The City of San Diego offices of homeland security and economic development, supported by EDC, put together a competitive application in response to IPP. The application was supported by academic, government, and nonprofit partners including the Port of San Diego, City of Chula Vista, UC San Diego Health, Governors Military Council, Governor’s Office of Business and Economic Development, Palomar Community College, Coleman University, and AUVSI. Just as importantly, the application included corporate support from Qualcomm, AT&T, UBER, Intel, GE, Matternet, AirMap, CAPE, and others.  These companies each have tremendous technical experience in the underlying fields essential to the development of the drone industry and have proposed a series of truly Life. Changing. use cases.

With the application submitted, San Diego alongside the other 149 applicants from across the country are waiting to hear from the FAA. Stay tuned to find who will be among the final 10 selected to move forward with IPP in May 2018.

 

March 25, 2015

With California Aerospace week underway in Sacramento, we wanted to take a look at how San Diego contributes to this thriving cluster. The industry counts itself among the  “aerospace, navigation and maritime technologies cluster,” which directly employs 35,000 in the region at an average annual wage of nearly $84,000. In an effort to bolster job creation in the industry, LAEDC and San Diego Regional EDC were in Sacramento earlier this week to meet the new chairs of the Assembly and Senate select committees on aerospace.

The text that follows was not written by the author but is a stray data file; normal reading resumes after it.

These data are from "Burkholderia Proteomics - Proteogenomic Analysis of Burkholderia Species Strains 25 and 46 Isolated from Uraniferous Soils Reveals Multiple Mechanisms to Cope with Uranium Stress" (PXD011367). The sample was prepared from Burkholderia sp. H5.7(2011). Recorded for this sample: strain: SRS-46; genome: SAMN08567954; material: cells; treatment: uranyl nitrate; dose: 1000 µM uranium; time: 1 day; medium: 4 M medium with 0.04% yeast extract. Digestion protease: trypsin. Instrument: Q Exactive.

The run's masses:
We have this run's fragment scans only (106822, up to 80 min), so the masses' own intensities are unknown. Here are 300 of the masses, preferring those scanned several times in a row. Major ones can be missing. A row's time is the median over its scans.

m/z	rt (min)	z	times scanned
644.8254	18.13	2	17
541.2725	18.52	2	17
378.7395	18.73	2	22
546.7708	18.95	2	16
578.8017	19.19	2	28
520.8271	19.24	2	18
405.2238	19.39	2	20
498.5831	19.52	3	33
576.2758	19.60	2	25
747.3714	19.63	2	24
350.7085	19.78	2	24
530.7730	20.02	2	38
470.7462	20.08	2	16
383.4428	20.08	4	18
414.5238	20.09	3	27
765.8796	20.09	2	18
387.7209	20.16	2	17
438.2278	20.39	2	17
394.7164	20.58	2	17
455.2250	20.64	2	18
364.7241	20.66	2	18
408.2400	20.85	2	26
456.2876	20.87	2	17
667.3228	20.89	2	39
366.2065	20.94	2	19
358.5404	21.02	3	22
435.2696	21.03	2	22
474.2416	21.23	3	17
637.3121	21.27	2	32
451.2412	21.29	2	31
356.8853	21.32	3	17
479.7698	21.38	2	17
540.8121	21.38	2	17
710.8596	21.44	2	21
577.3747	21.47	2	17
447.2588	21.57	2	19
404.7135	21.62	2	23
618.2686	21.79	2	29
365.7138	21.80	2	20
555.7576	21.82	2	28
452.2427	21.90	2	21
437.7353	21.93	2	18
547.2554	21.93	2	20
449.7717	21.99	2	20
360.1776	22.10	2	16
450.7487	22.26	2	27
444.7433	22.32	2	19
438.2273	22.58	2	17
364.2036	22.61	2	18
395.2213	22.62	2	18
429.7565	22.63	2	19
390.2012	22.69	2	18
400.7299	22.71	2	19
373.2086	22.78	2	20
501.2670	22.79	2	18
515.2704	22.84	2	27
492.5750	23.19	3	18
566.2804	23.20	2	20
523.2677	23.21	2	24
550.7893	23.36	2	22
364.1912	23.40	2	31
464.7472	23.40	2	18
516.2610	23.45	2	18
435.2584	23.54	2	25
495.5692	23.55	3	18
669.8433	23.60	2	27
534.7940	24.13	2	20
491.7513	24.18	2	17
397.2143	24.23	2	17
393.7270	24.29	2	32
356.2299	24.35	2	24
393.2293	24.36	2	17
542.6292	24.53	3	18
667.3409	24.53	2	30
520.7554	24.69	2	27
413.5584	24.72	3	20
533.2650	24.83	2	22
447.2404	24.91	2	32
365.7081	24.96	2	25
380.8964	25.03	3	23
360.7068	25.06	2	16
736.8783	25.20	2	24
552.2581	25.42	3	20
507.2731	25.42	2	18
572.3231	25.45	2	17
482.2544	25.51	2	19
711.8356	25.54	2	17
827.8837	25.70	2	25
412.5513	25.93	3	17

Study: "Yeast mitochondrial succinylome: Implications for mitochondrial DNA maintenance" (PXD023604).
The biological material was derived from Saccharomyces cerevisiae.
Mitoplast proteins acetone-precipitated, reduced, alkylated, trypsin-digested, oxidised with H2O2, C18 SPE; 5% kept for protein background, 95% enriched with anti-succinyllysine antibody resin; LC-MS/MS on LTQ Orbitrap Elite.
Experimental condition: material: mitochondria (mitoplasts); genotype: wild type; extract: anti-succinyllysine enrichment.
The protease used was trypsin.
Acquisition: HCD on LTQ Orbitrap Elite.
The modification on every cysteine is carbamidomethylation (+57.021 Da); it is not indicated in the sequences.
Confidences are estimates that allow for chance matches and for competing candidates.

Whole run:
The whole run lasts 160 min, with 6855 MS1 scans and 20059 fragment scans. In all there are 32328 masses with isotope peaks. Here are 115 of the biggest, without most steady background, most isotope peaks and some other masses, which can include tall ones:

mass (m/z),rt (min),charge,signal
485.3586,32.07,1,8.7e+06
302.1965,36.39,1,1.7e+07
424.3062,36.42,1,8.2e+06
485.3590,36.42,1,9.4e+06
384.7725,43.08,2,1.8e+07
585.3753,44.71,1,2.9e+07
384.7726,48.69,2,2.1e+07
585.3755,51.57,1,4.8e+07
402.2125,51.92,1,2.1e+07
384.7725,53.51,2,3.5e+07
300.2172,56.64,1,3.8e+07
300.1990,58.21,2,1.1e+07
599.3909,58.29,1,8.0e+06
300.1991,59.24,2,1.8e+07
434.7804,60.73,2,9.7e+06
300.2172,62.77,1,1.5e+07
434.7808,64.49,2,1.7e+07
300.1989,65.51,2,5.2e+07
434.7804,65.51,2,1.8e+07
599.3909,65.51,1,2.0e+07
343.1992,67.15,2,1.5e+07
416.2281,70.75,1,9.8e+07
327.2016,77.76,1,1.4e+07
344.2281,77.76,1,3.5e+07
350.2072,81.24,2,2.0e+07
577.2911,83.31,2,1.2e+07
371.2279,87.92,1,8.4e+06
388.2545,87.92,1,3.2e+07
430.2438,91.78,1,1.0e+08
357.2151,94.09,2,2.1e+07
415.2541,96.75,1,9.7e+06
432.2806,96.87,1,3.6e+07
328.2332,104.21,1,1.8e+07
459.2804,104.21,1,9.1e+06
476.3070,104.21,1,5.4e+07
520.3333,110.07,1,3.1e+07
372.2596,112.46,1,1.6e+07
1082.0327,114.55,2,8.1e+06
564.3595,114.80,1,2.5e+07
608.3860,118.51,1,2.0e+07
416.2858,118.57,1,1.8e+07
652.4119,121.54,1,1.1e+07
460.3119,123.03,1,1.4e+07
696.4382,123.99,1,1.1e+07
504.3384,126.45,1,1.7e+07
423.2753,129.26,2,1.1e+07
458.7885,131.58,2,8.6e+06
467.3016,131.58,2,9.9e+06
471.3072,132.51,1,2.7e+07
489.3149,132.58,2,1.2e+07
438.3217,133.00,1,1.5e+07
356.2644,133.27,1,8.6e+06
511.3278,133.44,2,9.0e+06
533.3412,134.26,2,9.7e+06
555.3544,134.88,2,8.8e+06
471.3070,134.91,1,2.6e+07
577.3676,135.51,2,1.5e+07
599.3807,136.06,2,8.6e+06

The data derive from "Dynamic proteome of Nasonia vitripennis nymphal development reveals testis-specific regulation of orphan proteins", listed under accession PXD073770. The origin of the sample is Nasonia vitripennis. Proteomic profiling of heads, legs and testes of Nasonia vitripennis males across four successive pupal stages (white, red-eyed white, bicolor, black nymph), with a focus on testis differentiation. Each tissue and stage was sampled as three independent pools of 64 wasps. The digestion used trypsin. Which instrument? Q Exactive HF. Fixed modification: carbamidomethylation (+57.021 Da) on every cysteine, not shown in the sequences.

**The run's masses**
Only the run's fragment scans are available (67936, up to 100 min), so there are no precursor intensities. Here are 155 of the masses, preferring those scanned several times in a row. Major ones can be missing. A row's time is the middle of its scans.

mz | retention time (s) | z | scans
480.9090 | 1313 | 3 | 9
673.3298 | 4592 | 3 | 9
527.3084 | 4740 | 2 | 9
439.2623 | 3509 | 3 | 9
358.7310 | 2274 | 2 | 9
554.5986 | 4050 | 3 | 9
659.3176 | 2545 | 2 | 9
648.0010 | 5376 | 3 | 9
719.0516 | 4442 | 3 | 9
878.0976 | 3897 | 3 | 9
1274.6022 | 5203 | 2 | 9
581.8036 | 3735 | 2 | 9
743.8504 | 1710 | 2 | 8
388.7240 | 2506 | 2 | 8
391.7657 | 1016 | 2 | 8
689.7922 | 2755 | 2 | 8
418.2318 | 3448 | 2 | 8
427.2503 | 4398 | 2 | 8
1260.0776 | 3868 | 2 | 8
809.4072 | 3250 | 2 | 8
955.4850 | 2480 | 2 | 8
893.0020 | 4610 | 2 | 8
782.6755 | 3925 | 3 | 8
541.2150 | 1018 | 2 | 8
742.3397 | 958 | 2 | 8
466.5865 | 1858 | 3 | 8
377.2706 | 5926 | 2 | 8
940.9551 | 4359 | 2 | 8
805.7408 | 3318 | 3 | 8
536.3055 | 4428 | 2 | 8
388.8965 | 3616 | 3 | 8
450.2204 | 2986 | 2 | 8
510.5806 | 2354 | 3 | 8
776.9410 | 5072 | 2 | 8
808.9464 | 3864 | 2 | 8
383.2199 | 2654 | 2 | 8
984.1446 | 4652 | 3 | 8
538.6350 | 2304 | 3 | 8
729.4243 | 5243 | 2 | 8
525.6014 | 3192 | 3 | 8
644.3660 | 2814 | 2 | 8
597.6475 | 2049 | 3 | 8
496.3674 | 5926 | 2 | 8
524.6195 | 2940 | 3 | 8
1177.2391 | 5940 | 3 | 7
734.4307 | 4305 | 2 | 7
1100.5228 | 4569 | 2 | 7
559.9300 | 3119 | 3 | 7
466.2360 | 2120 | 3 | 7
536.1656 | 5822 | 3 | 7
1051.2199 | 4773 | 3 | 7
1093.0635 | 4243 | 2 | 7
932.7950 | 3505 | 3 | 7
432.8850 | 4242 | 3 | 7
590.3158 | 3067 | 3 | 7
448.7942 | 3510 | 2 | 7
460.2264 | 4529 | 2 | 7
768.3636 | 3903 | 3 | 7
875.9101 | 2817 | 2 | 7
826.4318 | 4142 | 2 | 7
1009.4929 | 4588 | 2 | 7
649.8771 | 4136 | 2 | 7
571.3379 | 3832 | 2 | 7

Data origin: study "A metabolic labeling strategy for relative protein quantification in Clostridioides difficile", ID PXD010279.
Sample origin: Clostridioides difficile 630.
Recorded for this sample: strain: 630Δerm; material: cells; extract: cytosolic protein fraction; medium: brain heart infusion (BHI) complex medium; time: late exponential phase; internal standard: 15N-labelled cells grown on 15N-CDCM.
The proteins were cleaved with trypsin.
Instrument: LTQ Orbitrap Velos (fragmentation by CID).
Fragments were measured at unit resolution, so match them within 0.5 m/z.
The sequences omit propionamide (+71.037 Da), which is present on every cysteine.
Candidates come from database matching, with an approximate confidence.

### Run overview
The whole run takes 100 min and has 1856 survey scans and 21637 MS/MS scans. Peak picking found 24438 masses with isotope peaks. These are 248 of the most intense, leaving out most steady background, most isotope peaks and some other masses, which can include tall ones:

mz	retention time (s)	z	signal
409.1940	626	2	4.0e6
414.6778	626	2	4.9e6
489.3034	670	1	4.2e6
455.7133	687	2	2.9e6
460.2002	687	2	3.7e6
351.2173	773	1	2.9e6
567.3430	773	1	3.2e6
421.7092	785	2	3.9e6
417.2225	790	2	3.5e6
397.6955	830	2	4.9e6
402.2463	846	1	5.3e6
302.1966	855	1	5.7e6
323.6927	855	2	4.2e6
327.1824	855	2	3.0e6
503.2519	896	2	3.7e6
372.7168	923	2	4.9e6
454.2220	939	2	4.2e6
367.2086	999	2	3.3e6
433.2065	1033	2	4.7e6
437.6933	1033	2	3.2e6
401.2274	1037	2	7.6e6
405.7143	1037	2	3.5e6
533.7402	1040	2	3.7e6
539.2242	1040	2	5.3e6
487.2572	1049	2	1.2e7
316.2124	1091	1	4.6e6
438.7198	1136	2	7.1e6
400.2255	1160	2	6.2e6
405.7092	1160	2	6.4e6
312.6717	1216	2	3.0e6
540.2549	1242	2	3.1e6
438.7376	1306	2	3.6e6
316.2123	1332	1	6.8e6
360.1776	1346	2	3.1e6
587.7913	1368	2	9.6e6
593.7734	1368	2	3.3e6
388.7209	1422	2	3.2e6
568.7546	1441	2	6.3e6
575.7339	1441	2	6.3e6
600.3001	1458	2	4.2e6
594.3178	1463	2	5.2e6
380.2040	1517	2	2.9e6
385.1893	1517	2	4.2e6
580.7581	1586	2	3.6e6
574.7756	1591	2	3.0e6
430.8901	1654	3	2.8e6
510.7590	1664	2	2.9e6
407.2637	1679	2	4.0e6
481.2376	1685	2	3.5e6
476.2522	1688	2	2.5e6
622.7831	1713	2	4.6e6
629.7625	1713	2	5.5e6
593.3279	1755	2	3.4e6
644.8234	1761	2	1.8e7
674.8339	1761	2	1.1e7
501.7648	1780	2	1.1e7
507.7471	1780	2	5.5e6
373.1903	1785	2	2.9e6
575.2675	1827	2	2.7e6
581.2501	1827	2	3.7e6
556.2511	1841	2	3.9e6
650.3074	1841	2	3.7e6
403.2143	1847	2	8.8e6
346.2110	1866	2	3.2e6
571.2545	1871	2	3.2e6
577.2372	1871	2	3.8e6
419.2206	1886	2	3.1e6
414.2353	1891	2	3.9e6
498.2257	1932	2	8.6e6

Aerospace has a long history in San Diego, dating back to the early 1900s when Ryan Airlines built the Spirit of St. Louis and Reuben Fleet brought Consolidated Aircraft Corporation to Lindbergh Field. Since then, San Diego’s aerospace cluster has been an integral part of the region’s innovation and defense economies.

Here are a few things you may not have known about the region’s thriving aerospace industry:

  1. They're not all "manned."
    Illustrating some of the dynamic uses for unmanned system.
    Illustrating some of the dynamic uses of unmanned systems. Clockwise from top left: Drone used for newspaper delivery (The Atlantic), prepping a wildfire- fighting drone for launch (The New York Times), simulation of a lifeguard/lifesaving drone (AUVSI), agricultural drone used for pest control.( Diydrones.com)
    Pilot-less aircraft, or unmanned air systems/drones, are revolutionizing the world. From the drone hobbyist to military contractors, San Diego’s diverse terrain, military expertise, and talented workforce have put us at the epicenter of drone manufacturing.